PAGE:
I haven’t been able to find a definitive answer either. The closest to an answer I got was this bug which vaguely states that there are “problems with idmap”. The ID mapping database is used by Samba to map Windows SIDs to Unix user & group IDs. For example, in order to determine the Windows SID for the Linux user mbunkus, I might do this:
I don’t know if those “problems with idmap” are still relevant today. Looking at the schema used by idmap.ldb, it’s clear that entries can differentiate between user and group IDs via the type attribute. Therefore multiple entries with the same xidNumber but different type attributes shouldn’t pose a problem in theory. In fact, I experimented a bit and used ldbedit to change one xidNumber for a user-type to be the same as another entry’s xidNumber for a group-type — and the server worked fine with that. Take it with a grain of salt, of course.
Maybe those problems still stem from the days of Samba 3 and NT-style Windwos domains?
If you encounter problems with having both IDs the same, they’ll likely manifest in file/directory access problems or Windows SIDs not being resolved to user names properly.
Due to all the uncertainty around this I advice against going down that road.
I’d really like some background info on this from one of the Univention people — could @requate shed some light on it?
Yes, Bug #28999 describes the issue (in german), it’s a potential Windows/Samba vs Linux interop issue. In Windows/AD ACLs groups can be the owner of a resource, e.g. of a file. Users and Groups are identified with SIDs from the same SID pool. In Linux on the other hand, as you correctly report, the Posix IDs of users and groups are from separate “namespaces” and you are allowed to use one number as uid and gid at the same time. If you do that, then the Identity-Mapping between Windows-SIDs and Posix-IDs is not bijective any longer, as two different Windows-SIDs would then be mapped to the same Posix-ID. Ubuntu offers an implicit solution as they always create a group of the same name for a user , but it’s not enforced that they both have the same PosixID and also they don’t do it the other way (create a user for each new group).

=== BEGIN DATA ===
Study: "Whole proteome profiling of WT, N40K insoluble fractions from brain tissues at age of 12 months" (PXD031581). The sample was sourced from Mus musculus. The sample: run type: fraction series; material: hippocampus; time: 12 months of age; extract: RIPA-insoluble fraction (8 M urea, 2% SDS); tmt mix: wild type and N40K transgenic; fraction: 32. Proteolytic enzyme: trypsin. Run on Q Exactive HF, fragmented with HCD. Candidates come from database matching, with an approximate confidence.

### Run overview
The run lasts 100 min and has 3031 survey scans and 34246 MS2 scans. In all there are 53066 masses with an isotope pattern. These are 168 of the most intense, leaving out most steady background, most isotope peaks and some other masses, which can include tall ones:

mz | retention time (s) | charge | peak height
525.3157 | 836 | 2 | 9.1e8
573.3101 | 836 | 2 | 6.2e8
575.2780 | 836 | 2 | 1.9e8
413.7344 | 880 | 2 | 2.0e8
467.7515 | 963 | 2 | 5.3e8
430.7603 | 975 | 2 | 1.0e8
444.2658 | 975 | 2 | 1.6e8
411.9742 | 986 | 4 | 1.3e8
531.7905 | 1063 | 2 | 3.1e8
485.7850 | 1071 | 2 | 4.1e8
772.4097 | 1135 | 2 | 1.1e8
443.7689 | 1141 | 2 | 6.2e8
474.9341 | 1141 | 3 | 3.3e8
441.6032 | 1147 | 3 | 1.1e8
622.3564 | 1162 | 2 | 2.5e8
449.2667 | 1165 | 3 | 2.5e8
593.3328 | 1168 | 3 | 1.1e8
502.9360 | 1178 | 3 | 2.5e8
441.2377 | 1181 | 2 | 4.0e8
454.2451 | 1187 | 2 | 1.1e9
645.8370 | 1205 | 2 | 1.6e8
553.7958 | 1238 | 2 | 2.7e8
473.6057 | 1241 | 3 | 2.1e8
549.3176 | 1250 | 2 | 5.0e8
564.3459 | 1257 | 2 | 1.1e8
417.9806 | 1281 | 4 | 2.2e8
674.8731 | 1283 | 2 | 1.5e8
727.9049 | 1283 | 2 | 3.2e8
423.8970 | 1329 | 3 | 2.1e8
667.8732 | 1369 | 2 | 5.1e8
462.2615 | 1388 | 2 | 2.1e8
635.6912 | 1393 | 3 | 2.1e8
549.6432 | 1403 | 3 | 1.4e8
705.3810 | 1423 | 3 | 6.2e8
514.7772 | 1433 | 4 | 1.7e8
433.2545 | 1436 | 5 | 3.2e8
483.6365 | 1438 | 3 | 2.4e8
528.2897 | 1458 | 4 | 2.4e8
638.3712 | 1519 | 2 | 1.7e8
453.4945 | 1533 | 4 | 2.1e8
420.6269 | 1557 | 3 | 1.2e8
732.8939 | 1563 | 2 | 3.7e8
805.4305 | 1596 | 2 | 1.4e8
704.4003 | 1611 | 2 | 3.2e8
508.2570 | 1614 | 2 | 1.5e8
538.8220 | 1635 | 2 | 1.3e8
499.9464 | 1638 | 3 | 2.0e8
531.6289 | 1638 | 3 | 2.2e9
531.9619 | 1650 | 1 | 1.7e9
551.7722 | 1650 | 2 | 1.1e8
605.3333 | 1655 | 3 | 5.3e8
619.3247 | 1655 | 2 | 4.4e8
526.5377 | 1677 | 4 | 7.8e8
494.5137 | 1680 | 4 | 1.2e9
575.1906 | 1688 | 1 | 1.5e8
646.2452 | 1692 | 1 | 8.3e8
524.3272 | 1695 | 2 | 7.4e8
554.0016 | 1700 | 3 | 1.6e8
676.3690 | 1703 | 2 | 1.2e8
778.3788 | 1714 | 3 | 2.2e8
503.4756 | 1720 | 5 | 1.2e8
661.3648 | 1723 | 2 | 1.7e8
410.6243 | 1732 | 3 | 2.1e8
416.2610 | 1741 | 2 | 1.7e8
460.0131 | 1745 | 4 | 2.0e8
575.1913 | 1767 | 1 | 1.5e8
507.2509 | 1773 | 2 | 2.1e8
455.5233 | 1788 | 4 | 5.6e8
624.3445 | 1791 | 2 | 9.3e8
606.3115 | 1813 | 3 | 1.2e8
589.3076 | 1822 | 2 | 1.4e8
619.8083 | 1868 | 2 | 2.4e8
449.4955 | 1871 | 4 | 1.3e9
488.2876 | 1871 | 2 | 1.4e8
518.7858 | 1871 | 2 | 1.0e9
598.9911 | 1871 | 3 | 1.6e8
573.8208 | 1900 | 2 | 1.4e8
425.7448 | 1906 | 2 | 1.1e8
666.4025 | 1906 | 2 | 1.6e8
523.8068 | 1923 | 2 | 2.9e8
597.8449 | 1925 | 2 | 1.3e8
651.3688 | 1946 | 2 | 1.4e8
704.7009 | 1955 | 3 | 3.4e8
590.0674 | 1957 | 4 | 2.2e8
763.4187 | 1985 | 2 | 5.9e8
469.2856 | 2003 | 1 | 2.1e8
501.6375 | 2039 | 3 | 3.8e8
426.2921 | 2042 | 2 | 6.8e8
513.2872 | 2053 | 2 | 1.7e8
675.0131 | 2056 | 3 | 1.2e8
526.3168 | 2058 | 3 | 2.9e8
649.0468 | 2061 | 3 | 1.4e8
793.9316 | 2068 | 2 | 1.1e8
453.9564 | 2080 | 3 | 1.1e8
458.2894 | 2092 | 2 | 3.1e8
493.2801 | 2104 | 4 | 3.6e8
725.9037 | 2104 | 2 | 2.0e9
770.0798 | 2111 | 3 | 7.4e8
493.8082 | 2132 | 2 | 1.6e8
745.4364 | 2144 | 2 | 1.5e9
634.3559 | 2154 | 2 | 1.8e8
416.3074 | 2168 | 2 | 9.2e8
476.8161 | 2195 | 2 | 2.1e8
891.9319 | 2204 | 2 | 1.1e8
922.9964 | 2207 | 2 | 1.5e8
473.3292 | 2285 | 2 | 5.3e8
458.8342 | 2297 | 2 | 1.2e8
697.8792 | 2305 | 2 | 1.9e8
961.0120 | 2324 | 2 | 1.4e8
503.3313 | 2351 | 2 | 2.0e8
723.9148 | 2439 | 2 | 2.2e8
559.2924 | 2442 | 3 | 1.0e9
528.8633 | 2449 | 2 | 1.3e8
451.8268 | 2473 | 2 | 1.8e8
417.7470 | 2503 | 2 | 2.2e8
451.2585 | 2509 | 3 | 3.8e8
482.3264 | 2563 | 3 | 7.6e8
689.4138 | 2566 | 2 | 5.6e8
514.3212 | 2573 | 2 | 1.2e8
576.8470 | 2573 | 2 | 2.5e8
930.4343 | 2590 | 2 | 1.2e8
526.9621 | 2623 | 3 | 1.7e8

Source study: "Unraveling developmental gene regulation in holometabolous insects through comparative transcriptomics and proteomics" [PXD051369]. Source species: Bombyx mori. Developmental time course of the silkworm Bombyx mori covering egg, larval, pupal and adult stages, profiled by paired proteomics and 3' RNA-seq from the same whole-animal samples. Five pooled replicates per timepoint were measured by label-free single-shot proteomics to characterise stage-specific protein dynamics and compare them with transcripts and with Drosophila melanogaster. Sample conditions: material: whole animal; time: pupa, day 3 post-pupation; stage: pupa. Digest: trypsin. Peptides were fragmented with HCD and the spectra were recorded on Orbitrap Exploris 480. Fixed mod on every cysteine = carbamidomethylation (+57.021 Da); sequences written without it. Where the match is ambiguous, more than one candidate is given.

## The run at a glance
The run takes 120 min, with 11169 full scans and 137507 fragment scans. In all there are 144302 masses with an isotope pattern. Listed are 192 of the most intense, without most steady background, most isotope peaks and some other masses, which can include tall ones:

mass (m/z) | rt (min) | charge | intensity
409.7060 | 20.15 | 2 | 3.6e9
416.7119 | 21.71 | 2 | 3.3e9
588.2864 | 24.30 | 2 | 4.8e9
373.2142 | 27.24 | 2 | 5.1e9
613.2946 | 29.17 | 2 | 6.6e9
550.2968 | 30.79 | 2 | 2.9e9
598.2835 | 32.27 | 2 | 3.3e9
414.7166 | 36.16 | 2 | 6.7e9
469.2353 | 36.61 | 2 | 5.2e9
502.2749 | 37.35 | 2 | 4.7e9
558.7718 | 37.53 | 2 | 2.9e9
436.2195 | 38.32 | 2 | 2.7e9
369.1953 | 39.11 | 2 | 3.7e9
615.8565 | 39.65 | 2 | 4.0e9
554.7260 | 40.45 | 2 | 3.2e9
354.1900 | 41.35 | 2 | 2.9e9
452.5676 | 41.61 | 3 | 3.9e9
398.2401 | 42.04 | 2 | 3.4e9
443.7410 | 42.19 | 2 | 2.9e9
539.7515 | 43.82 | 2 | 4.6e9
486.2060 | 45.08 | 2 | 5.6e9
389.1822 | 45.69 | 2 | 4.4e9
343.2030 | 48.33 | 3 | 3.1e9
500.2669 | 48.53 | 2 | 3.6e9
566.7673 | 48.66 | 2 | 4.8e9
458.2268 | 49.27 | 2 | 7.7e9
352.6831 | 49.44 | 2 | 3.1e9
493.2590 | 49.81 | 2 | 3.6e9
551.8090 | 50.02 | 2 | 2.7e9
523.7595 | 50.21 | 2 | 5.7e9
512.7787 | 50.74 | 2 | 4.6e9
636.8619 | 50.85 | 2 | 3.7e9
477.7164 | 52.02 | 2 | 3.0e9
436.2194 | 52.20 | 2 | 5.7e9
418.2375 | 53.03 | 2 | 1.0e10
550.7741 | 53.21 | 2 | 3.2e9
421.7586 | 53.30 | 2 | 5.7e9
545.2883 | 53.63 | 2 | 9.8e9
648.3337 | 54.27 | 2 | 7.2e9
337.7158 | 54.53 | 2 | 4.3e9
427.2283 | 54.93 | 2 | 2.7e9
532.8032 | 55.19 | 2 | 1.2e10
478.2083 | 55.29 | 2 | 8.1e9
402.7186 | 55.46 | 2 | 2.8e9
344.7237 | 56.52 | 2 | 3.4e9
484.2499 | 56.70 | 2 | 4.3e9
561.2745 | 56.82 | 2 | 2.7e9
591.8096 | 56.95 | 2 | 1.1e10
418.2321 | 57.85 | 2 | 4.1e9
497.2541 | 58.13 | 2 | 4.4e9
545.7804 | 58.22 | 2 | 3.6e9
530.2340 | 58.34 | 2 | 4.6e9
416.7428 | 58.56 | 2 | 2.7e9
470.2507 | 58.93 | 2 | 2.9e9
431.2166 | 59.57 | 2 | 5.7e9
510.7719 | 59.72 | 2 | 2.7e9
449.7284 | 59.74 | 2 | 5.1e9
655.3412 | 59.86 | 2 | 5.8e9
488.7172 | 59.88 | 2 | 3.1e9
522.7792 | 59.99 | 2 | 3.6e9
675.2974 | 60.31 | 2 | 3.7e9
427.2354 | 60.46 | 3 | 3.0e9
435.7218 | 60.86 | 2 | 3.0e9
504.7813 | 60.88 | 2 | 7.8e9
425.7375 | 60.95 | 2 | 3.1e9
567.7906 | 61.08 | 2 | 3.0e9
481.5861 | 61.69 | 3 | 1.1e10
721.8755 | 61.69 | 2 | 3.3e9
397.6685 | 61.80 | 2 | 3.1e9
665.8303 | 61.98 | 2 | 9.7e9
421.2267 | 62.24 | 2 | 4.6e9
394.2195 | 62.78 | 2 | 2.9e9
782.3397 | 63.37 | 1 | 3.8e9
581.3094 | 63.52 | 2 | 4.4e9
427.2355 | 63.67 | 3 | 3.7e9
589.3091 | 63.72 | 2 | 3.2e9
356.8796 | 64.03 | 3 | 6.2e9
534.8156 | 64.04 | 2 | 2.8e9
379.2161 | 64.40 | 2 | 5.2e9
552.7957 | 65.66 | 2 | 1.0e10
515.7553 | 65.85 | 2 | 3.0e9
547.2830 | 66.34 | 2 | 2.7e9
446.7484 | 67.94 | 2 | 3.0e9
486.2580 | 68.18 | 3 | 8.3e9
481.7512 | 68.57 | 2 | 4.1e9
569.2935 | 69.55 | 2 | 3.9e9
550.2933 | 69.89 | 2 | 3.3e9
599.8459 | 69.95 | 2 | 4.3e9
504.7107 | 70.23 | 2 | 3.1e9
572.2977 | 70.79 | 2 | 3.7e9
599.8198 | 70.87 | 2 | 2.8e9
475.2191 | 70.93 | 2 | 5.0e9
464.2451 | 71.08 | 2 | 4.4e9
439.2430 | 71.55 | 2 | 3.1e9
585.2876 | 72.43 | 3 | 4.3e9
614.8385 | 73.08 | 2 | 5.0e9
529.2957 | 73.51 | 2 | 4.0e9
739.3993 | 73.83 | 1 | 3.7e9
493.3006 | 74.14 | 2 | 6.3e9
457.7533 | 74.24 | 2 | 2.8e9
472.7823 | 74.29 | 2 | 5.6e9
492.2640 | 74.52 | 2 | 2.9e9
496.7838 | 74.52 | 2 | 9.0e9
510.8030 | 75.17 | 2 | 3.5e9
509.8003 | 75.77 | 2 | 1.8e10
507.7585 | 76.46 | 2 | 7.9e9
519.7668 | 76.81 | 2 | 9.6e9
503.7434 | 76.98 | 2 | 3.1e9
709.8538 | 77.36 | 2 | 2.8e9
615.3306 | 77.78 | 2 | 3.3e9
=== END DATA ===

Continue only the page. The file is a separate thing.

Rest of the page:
Anyway, as @Moritz_Bunkus pointed out, Samba allows to store the type of a Posix-ID in the idmap.ldb. They have ID_TYPE_UID (telling winbind to only use this mapping for users and ignore it for groups) and ID_TYPE_GID. And as a third case they have ID_TYPE_BOTH. They introduced this third type to allow groups (such as “Domain Users”) to appear in the owner field of NTACLs, and we make use of this ID_TYPE_BOTH. If you look into idmap.ldb you will see that all groups have this type.
Now what happens, in case a Windows user or process wants to write a file with NTACLs specifying that groupX is the owner? In this case Samba has to quickly look up the Posix-ID from idmap. And writes that into the uid field of the fACLs (and unix file owner). When a user would have the same Posix-ID, the file would appear to belong to that user instead of the group and the user would actually be the owner. That’s why we make a best efford approach to avoid this.
Thank you very much for this reply. also to “Univention Staff”.
If I consider your reply now correct its ok if we have the same UID and GID as long these are not used as a share access group. i.e user ‘mike’ with uid=1200, ‘mike_g’ with gid=1200 and he is member of share access group share_test with gid=5000.
If we have keep an eye we never have user gid in a range of the share group gid we should be fine to have uid=gid (with regards only to users)